I recently watched a short documentary called “The Colour of Beauty“, about the limitations that Black women are faced with when attempting to break into the fashion industry. That’s right, people; contrary to what Tyra and Top Model may have you believe, women of color are still having a difficult time with being valued in terms of our own beauty, especially on the runway. Italian Vogue may choose to cover Black models now and again, but French Vogue hosts models in blackface. I know, surprising. It turns out, the runway is dominated by white women — the “standard” of beauty.
The documentary was a short, and followed and then-aspiring model called Renee Thompson, beautiful, in her struggles and opinions in breaking through and becoming a top model. Renee, at the time of the documentary, is in her mid-twenties, from Toronto, and has traveled the world modeling but had not done anything major based on a few things: she was too shapely/curvy, she wasn’t the right “type” of Black girl, and there isn’t enough room in the industry for new Black models to break through. Seriously.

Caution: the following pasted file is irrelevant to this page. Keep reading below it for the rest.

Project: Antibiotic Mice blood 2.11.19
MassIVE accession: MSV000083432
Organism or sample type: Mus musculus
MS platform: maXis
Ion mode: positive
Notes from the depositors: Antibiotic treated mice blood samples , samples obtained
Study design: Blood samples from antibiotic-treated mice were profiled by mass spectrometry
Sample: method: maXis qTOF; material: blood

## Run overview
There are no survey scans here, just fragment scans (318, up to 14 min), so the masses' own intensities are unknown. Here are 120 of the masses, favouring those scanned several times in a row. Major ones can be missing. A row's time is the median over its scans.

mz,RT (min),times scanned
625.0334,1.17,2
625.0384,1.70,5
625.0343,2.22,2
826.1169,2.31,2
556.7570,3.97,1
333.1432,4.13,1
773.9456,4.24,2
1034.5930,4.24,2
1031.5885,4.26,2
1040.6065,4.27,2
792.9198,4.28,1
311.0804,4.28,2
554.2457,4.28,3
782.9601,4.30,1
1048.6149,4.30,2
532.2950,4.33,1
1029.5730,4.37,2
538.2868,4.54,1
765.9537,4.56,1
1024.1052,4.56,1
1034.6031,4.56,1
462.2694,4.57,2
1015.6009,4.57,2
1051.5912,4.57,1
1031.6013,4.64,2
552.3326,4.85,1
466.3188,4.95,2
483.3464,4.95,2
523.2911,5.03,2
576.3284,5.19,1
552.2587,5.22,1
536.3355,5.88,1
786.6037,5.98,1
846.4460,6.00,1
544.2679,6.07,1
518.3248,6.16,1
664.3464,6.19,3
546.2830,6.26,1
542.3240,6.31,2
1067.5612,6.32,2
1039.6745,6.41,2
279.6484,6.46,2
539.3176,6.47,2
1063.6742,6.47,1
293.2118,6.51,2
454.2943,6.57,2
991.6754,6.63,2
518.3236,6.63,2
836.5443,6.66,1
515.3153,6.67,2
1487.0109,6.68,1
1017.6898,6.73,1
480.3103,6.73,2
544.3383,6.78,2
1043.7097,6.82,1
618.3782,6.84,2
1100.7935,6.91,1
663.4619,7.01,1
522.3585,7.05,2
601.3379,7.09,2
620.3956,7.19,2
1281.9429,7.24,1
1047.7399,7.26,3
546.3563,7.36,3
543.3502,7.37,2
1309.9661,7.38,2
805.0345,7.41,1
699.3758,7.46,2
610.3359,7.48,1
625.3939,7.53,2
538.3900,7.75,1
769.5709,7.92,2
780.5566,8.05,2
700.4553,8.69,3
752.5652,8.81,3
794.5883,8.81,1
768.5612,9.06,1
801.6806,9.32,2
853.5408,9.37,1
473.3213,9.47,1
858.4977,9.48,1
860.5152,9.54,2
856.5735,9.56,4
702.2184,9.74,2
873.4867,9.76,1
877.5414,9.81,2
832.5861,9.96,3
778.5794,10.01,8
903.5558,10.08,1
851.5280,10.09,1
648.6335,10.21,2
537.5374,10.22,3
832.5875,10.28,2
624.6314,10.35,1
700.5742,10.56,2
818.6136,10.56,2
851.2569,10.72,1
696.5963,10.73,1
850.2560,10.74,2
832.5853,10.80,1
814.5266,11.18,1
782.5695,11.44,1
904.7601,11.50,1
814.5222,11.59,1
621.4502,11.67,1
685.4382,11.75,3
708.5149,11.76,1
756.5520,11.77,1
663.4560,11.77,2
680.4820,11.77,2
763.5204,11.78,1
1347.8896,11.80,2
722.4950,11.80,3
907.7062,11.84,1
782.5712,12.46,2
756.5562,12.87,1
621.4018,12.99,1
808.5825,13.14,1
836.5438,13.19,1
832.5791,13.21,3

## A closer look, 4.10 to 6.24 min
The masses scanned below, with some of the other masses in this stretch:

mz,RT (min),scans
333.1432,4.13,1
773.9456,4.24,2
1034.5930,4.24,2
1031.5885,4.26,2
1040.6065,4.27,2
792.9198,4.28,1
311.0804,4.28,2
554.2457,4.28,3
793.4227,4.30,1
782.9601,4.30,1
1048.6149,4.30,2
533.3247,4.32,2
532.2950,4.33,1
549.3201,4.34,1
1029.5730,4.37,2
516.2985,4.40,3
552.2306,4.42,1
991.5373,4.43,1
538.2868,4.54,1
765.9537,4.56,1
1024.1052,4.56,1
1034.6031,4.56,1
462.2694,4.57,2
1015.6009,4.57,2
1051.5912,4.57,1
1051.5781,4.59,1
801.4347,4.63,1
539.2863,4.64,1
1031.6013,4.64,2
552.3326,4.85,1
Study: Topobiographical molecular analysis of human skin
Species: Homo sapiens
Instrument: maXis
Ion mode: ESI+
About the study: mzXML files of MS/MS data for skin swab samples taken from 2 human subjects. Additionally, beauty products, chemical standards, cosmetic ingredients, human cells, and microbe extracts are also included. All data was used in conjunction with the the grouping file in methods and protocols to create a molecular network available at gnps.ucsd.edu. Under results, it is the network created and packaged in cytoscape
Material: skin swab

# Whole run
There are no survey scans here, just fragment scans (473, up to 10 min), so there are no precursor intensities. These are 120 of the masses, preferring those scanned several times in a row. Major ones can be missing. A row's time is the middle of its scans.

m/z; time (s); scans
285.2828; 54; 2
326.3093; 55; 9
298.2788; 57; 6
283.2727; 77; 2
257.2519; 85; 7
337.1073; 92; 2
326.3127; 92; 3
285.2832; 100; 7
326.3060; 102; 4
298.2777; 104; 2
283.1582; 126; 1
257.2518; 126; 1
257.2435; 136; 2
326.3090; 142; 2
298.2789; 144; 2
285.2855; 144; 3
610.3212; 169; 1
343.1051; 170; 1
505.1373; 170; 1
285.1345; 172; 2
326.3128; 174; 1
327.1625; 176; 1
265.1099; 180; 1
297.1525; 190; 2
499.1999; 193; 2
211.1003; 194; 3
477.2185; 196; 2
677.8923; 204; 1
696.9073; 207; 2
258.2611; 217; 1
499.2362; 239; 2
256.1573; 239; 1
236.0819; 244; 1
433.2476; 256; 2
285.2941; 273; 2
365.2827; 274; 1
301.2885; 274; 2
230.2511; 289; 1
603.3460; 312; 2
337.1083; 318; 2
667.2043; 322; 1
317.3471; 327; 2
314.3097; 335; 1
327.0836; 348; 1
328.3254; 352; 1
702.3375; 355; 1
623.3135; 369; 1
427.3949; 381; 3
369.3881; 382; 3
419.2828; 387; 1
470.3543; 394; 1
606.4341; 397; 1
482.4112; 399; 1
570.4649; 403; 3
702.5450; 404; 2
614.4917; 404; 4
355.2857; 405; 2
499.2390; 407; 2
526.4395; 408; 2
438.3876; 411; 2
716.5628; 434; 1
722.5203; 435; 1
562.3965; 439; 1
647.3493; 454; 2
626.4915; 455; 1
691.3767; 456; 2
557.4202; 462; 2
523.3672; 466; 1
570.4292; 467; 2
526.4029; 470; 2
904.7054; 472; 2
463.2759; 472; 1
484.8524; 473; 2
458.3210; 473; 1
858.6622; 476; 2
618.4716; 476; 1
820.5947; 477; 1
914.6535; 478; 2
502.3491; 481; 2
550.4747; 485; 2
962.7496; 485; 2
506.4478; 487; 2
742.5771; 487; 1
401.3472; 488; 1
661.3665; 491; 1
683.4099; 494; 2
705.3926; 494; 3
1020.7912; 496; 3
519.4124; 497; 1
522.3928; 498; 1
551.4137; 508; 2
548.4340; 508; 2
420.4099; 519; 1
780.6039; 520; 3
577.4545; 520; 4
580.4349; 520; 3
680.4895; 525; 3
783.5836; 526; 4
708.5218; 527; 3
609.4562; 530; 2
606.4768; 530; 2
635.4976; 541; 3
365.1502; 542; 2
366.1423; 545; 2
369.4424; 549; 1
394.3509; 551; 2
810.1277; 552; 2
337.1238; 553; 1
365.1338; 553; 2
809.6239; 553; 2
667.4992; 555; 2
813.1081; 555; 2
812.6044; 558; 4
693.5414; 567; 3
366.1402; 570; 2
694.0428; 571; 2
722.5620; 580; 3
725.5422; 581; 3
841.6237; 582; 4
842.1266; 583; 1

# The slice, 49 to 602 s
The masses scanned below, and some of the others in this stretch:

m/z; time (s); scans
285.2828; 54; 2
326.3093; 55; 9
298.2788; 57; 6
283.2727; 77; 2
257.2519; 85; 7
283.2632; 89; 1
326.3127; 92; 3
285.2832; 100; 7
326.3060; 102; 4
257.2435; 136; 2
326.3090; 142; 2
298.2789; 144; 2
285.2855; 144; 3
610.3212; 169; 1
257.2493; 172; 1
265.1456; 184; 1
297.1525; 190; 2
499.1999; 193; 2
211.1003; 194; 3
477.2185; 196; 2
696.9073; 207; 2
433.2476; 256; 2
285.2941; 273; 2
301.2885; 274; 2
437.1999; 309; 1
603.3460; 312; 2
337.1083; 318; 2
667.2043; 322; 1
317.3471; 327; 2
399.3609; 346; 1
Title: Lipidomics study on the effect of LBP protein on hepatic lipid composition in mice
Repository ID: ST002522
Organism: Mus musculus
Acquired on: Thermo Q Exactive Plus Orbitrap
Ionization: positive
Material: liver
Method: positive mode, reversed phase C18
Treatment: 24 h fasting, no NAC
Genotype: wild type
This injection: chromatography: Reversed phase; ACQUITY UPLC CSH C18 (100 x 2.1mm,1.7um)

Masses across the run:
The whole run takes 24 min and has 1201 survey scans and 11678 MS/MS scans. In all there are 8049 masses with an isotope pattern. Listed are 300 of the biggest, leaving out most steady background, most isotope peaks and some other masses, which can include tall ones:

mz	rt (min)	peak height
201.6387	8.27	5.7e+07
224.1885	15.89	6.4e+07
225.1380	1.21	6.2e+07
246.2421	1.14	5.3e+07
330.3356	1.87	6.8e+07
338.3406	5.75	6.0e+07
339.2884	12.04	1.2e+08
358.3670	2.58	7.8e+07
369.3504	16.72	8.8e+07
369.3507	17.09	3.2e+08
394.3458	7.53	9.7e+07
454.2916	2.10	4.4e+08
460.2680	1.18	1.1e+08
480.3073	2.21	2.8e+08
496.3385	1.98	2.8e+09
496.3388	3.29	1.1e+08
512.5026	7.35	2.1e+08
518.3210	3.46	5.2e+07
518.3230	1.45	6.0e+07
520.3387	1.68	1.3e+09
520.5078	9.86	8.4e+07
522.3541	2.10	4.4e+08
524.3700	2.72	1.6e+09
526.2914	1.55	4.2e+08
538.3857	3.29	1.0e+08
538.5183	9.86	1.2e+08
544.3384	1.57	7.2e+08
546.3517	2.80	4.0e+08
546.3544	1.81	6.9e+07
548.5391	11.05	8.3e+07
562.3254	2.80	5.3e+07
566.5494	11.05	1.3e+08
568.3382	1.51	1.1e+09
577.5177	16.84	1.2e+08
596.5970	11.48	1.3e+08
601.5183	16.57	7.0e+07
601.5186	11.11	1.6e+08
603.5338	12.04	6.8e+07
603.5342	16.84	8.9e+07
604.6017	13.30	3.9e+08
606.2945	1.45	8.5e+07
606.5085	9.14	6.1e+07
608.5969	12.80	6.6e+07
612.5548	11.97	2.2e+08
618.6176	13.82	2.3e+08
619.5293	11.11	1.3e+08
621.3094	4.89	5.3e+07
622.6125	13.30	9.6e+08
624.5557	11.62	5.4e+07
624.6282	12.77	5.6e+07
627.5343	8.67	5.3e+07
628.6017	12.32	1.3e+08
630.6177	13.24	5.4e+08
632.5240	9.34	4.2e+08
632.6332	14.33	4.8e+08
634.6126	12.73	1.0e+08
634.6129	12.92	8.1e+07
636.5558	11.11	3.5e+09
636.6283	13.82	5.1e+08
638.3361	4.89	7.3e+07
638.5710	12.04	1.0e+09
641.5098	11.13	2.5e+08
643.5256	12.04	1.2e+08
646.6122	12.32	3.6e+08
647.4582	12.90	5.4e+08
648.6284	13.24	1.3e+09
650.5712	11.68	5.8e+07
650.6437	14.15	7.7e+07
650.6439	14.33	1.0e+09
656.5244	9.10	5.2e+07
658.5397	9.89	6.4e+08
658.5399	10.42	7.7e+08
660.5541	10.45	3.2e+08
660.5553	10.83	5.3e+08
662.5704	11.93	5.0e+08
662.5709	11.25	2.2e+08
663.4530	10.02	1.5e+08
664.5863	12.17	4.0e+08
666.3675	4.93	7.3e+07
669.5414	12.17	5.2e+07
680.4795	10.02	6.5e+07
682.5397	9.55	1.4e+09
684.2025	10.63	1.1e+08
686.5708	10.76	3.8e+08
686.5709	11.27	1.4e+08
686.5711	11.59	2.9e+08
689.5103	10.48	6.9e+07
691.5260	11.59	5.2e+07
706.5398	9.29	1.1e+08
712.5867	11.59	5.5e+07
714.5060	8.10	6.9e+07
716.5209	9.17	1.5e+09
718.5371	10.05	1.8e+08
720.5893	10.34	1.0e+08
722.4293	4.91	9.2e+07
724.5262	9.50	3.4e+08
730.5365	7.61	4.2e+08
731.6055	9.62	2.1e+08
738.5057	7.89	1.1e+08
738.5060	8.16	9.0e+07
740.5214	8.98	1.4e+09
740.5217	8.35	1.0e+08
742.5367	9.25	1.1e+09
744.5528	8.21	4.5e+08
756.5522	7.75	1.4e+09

While, as a woman, I have opinions on the modeling industry (and separate opinions on ideas of integration), it is important that women of color are represented in healthy regards in positive aspects. Statistics shown in the film, taken from a 2008 survey about models in NY Fashion week were that: 6% are Black, 6% are Asian, 1% are Latina, and 87% are white.
Surprising to me is all the white people included in the film completely acknowledged the lack of Black women represented. Even possibly without realizing their positions of privilege, they explained the whys and hows as: “The girls that are really just being featured in everything, they just have unique features for African Americans. You know, the very skinny nose, the very elegant faces. They really look like white girls that were painted Black. That’s beauty to the industry’s perspective.”
Another person, a casting director, said that he is looking for a Black model but that she has to be “a white girl dipped in chocolate.”
Ain’t that some shit?
I personally do not want to be a model. I don’t mind that I personally don’t fit into certain standards of beauty; I’ll set my own standards, thank you. Isn’t it interesting, though, how society fetishizes white celebrities with exotic (read: non-white, African) features, but Rihanna, hailed by some as a fashion icon, is referred to as the ultimate niggabitch. I guess.